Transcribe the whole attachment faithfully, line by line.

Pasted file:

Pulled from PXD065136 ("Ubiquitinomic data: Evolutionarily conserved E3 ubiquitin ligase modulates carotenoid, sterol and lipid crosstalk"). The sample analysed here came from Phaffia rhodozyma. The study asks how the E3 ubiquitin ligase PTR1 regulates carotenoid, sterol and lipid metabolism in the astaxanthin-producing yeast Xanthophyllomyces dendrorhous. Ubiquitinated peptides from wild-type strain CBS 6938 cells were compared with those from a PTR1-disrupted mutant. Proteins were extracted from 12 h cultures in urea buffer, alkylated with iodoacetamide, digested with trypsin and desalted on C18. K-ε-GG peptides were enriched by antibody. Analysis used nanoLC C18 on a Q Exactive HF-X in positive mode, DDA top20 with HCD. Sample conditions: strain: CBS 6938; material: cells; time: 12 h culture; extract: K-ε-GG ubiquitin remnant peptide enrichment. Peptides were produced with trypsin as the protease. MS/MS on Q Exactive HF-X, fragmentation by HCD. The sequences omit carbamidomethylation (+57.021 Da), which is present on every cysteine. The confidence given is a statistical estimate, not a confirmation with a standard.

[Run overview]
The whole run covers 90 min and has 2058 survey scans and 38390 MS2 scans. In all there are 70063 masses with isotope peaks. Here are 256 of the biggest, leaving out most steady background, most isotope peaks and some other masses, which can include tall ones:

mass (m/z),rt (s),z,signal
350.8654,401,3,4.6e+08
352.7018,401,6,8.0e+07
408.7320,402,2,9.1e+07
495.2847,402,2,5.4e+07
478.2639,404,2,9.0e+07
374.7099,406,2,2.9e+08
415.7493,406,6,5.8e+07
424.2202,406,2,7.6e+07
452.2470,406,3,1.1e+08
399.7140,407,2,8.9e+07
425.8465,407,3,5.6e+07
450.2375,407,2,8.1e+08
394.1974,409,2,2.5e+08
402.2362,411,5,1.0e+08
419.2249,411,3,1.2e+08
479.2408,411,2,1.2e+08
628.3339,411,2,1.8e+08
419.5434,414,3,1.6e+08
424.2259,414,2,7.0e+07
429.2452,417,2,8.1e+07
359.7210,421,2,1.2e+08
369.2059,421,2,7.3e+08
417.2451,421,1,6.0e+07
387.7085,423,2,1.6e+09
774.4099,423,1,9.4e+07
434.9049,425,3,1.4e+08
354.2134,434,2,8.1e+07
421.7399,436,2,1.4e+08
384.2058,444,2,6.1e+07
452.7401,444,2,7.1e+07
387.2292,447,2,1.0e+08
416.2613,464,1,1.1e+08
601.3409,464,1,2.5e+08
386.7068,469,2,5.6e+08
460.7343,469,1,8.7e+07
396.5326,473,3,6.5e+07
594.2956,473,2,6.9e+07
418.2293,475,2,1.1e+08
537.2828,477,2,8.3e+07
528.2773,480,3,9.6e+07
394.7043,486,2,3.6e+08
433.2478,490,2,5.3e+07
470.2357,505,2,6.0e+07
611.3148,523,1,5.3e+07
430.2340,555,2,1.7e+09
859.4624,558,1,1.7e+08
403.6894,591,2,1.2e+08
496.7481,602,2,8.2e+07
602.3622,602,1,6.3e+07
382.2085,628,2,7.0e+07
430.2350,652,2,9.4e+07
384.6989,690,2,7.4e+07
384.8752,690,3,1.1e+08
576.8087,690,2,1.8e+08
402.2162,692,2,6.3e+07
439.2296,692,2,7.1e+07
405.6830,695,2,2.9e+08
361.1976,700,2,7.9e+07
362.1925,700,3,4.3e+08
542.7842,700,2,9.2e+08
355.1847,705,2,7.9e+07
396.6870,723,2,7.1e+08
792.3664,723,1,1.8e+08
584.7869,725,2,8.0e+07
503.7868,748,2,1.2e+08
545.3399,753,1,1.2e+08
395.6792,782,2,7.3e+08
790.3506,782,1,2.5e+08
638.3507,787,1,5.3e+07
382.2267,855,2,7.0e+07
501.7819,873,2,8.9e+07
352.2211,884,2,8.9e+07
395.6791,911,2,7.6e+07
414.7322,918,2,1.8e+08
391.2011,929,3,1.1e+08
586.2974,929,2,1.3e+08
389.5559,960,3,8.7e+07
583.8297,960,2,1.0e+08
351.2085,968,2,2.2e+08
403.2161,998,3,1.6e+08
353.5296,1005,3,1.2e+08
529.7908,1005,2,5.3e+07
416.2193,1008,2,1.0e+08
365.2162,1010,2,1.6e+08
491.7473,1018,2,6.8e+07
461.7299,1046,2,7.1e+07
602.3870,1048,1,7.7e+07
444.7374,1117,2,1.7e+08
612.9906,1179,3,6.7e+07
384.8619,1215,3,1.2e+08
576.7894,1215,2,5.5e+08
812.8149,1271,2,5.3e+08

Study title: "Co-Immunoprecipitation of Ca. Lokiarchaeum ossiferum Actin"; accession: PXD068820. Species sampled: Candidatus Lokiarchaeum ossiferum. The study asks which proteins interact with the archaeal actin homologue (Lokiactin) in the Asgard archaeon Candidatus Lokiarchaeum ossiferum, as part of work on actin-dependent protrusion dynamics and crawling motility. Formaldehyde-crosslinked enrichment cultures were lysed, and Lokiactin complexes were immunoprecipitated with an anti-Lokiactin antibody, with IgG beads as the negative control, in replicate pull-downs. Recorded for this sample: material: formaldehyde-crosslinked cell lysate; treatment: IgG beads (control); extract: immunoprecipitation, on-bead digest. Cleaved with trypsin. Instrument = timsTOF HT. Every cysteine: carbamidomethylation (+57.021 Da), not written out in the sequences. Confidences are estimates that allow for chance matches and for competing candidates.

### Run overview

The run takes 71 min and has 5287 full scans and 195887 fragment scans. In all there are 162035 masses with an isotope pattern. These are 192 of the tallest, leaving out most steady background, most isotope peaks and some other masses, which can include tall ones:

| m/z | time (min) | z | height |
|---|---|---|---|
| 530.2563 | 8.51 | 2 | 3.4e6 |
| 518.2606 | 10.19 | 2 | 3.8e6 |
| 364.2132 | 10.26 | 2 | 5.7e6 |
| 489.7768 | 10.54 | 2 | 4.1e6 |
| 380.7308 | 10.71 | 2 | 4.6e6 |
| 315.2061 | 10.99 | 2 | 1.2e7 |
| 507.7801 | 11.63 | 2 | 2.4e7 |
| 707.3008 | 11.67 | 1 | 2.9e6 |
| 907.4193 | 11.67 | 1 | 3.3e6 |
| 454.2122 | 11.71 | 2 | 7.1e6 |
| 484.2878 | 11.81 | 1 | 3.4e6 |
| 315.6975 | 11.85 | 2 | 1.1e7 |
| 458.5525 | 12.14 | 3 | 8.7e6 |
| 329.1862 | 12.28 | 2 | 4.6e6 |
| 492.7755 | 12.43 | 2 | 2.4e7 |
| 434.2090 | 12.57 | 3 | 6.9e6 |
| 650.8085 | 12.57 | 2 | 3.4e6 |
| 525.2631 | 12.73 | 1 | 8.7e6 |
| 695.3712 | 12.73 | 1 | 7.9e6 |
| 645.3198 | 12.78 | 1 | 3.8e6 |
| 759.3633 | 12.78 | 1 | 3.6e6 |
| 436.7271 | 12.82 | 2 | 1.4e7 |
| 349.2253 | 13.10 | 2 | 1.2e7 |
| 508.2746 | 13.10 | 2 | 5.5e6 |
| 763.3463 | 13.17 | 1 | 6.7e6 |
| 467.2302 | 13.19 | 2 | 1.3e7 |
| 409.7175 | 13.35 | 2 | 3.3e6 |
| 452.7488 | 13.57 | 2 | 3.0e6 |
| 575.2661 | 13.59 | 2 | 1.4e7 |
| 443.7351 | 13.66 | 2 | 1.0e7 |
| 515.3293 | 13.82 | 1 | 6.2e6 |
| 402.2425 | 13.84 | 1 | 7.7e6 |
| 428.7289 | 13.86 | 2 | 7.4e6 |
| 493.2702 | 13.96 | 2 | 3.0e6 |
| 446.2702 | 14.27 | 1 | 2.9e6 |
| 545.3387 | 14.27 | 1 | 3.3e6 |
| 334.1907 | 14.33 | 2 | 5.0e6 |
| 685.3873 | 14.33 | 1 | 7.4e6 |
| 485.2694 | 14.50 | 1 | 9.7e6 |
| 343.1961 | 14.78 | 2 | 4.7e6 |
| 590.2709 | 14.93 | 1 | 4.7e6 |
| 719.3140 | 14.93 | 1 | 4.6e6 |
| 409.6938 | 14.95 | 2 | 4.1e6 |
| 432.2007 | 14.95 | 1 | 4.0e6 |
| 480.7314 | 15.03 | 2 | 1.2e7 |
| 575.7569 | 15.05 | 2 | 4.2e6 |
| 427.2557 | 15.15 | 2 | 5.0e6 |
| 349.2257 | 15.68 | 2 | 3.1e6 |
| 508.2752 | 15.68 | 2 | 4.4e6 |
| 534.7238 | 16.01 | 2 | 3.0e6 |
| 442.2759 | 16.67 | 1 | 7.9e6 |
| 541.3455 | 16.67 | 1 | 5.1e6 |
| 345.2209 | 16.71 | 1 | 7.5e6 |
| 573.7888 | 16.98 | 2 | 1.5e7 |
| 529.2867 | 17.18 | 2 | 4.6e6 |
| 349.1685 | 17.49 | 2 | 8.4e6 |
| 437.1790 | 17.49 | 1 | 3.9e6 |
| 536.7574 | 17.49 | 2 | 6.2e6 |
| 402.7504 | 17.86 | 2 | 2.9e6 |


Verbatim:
Pulled from PXD065136 ("Ubiquitinomic data: Evolutionarily conserved E3 ubiquitin ligase modulates carotenoid, sterol and lipid crosstalk"). The sample analysed here came from Phaffia rhodozyma. The study asks how the E3 ubiquitin ligase PTR1 regulates carotenoid, sterol and lipid metabolism in the astaxanthin-producing yeast Xanthophyllomyces dendrorhous. Ubiquitinated peptides from wild-type strain CBS 6938 cells were compared with those from a PTR1-disrupted mutant. Proteins were extracted from 12 h cultures in urea buffer, alkylated with iodoacetamide, digested with trypsin and desalted on C18. K-ε-GG peptides were enriched by antibody. Analysis used nanoLC C18 on a Q Exactive HF-X in positive mode, DDA top20 with HCD. Sample conditions: strain: CBS 6938; material: cells; time: 12 h culture; extract: K-ε-GG ubiquitin remnant peptide enrichment. Peptides were produced with trypsin as the protease. MS/MS on Q Exactive HF-X, fragmentation by HCD. The sequences omit carbamidomethylation (+57.021 Da), which is present on every cysteine. The confidence given is a statistical estimate, not a confirmation with a standard.

[Run overview]
The whole run covers 90 min and has 2058 survey scans and 38390 MS2 scans. In all there are 70063 masses with isotope peaks. Here are 256 of the biggest, leaving out most steady background, most isotope peaks and some other masses, which can include tall ones:

mass (m/z),rt (s),z,signal
350.8654,401,3,4.6e+08
352.7018,401,6,8.0e+07
408.7320,402,2,9.1e+07
495.2847,402,2,5.4e+07
478.2639,404,2,9.0e+07
374.7099,406,2,2.9e+08
415.7493,406,6,5.8e+07
424.2202,406,2,7.6e+07
452.2470,406,3,1.1e+08
399.7140,407,2,8.9e+07
425.8465,407,3,5.6e+07
450.2375,407,2,8.1e+08
394.1974,409,2,2.5e+08
402.2362,411,5,1.0e+08
419.2249,411,3,1.2e+08
479.2408,411,2,1.2e+08
628.3339,411,2,1.8e+08
419.5434,414,3,1.6e+08
424.2259,414,2,7.0e+07
429.2452,417,2,8.1e+07
359.7210,421,2,1.2e+08
369.2059,421,2,7.3e+08
417.2451,421,1,6.0e+07
387.7085,423,2,1.6e+09
774.4099,423,1,9.4e+07
434.9049,425,3,1.4e+08
354.2134,434,2,8.1e+07
421.7399,436,2,1.4e+08
384.2058,444,2,6.1e+07
452.7401,444,2,7.1e+07
387.2292,447,2,1.0e+08
416.2613,464,1,1.1e+08
601.3409,464,1,2.5e+08
386.7068,469,2,5.6e+08
460.7343,469,1,8.7e+07
396.5326,473,3,6.5e+07
594.2956,473,2,6.9e+07
418.2293,475,2,1.1e+08
537.2828,477,2,8.3e+07
528.2773,480,3,9.6e+07
394.7043,486,2,3.6e+08
433.2478,490,2,5.3e+07
470.2357,505,2,6.0e+07
611.3148,523,1,5.3e+07
430.2340,555,2,1.7e+09
859.4624,558,1,1.7e+08
403.6894,591,2,1.2e+08
496.7481,602,2,8.2e+07
602.3622,602,1,6.3e+07
382.2085,628,2,7.0e+07
430.2350,652,2,9.4e+07
384.6989,690,2,7.4e+07
384.8752,690,3,1.1e+08
576.8087,690,2,1.8e+08
402.2162,692,2,6.3e+07
439.2296,692,2,7.1e+07
405.6830,695,2,2.9e+08
361.1976,700,2,7.9e+07
362.1925,700,3,4.3e+08
542.7842,700,2,9.2e+08
355.1847,705,2,7.9e+07
396.6870,723,2,7.1e+08
792.3664,723,1,1.8e+08
584.7869,725,2,8.0e+07
503.7868,748,2,1.2e+08
545.3399,753,1,1.2e+08
395.6792,782,2,7.3e+08
790.3506,782,1,2.5e+08
638.3507,787,1,5.3e+07
382.2267,855,2,7.0e+07
501.7819,873,2,8.9e+07
352.2211,884,2,8.9e+07
395.6791,911,2,7.6e+07
414.7322,918,2,1.8e+08
391.2011,929,3,1.1e+08
586.2974,929,2,1.3e+08
389.5559,960,3,8.7e+07
583.8297,960,2,1.0e+08
351.2085,968,2,2.2e+08
403.2161,998,3,1.6e+08
353.5296,1005,3,1.2e+08
529.7908,1005,2,5.3e+07
416.2193,1008,2,1.0e+08
365.2162,1010,2,1.6e+08
491.7473,1018,2,6.8e+07
461.7299,1046,2,7.1e+07
602.3870,1048,1,7.7e+07
444.7374,1117,2,1.7e+08
612.9906,1179,3,6.7e+07
384.8619,1215,3,1.2e+08
576.7894,1215,2,5.5e+08
812.8149,1271,2,5.3e+08

Study title: "Co-Immunoprecipitation of Ca. Lokiarchaeum ossiferum Actin"; accession: PXD068820. Species sampled: Candidatus Lokiarchaeum ossiferum. The study asks which proteins interact with the archaeal actin homologue (Lokiactin) in the Asgard archaeon Candidatus Lokiarchaeum ossiferum, as part of work on actin-dependent protrusion dynamics and crawling motility. Formaldehyde-crosslinked enrichment cultures were lysed, and Lokiactin complexes were immunoprecipitated with an anti-Lokiactin antibody, with IgG beads as the negative control, in replicate pull-downs. Recorded for this sample: material: formaldehyde-crosslinked cell lysate; treatment: IgG beads (control); extract: immunoprecipitation, on-bead digest. Cleaved with trypsin. Instrument = timsTOF HT. Every cysteine: carbamidomethylation (+57.021 Da), not written out in the sequences. Confidences are estimates that allow for chance matches and for competing candidates.

### Run overview

The run takes 71 min and has 5287 full scans and 195887 fragment scans. In all there are 162035 masses with an isotope pattern. These are 192 of the tallest, leaving out most steady background, most isotope peaks and some other masses, which can include tall ones:

| m/z | time (min) | z | height |
|---|---|---|---|
| 530.2563 | 8.51 | 2 | 3.4e6 |
| 518.2606 | 10.19 | 2 | 3.8e6 |
| 364.2132 | 10.26 | 2 | 5.7e6 |
| 489.7768 | 10.54 | 2 | 4.1e6 |
| 380.7308 | 10.71 | 2 | 4.6e6 |
| 315.2061 | 10.99 | 2 | 1.2e7 |
| 507.7801 | 11.63 | 2 | 2.4e7 |
| 707.3008 | 11.67 | 1 | 2.9e6 |
| 907.4193 | 11.67 | 1 | 3.3e6 |
| 454.2122 | 11.71 | 2 | 7.1e6 |
| 484.2878 | 11.81 | 1 | 3.4e6 |
| 315.6975 | 11.85 | 2 | 1.1e7 |
| 458.5525 | 12.14 | 3 | 8.7e6 |
| 329.1862 | 12.28 | 2 | 4.6e6 |
| 492.7755 | 12.43 | 2 | 2.4e7 |
| 434.2090 | 12.57 | 3 | 6.9e6 |
| 650.8085 | 12.57 | 2 | 3.4e6 |
| 525.2631 | 12.73 | 1 | 8.7e6 |
| 695.3712 | 12.73 | 1 | 7.9e6 |
| 645.3198 | 12.78 | 1 | 3.8e6 |
| 759.3633 | 12.78 | 1 | 3.6e6 |
| 436.7271 | 12.82 | 2 | 1.4e7 |
| 349.2253 | 13.10 | 2 | 1.2e7 |
| 508.2746 | 13.10 | 2 | 5.5e6 |
| 763.3463 | 13.17 | 1 | 6.7e6 |
| 467.2302 | 13.19 | 2 | 1.3e7 |
| 409.7175 | 13.35 | 2 | 3.3e6 |
| 452.7488 | 13.57 | 2 | 3.0e6 |
| 575.2661 | 13.59 | 2 | 1.4e7 |
| 443.7351 | 13.66 | 2 | 1.0e7 |
| 515.3293 | 13.82 | 1 | 6.2e6 |
| 402.2425 | 13.84 | 1 | 7.7e6 |
| 428.7289 | 13.86 | 2 | 7.4e6 |
| 493.2702 | 13.96 | 2 | 3.0e6 |
| 446.2702 | 14.27 | 1 | 2.9e6 |
| 545.3387 | 14.27 | 1 | 3.3e6 |
| 334.1907 | 14.33 | 2 | 5.0e6 |
| 685.3873 | 14.33 | 1 | 7.4e6 |
| 485.2694 | 14.50 | 1 | 9.7e6 |
| 343.1961 | 14.78 | 2 | 4.7e6 |
| 590.2709 | 14.93 | 1 | 4.7e6 |
| 719.3140 | 14.93 | 1 | 4.6e6 |
| 409.6938 | 14.95 | 2 | 4.1e6 |
| 432.2007 | 14.95 | 1 | 4.0e6 |
| 480.7314 | 15.03 | 2 | 1.2e7 |
| 575.7569 | 15.05 | 2 | 4.2e6 |
| 427.2557 | 15.15 | 2 | 5.0e6 |
| 349.2257 | 15.68 | 2 | 3.1e6 |
| 508.2752 | 15.68 | 2 | 4.4e6 |
| 534.7238 | 16.01 | 2 | 3.0e6 |
| 442.2759 | 16.67 | 1 | 7.9e6 |
| 541.3455 | 16.67 | 1 | 5.1e6 |
| 345.2209 | 16.71 | 1 | 7.5e6 |
| 573.7888 | 16.98 | 2 | 1.5e7 |
| 529.2867 | 17.18 | 2 | 4.6e6 |
| 349.1685 | 17.49 | 2 | 8.4e6 |
| 437.1790 | 17.49 | 1 | 3.9e6 |
| 536.7574 | 17.49 | 2 | 6.2e6 |
| 402.7504 | 17.86 | 2 | 2.9e6 |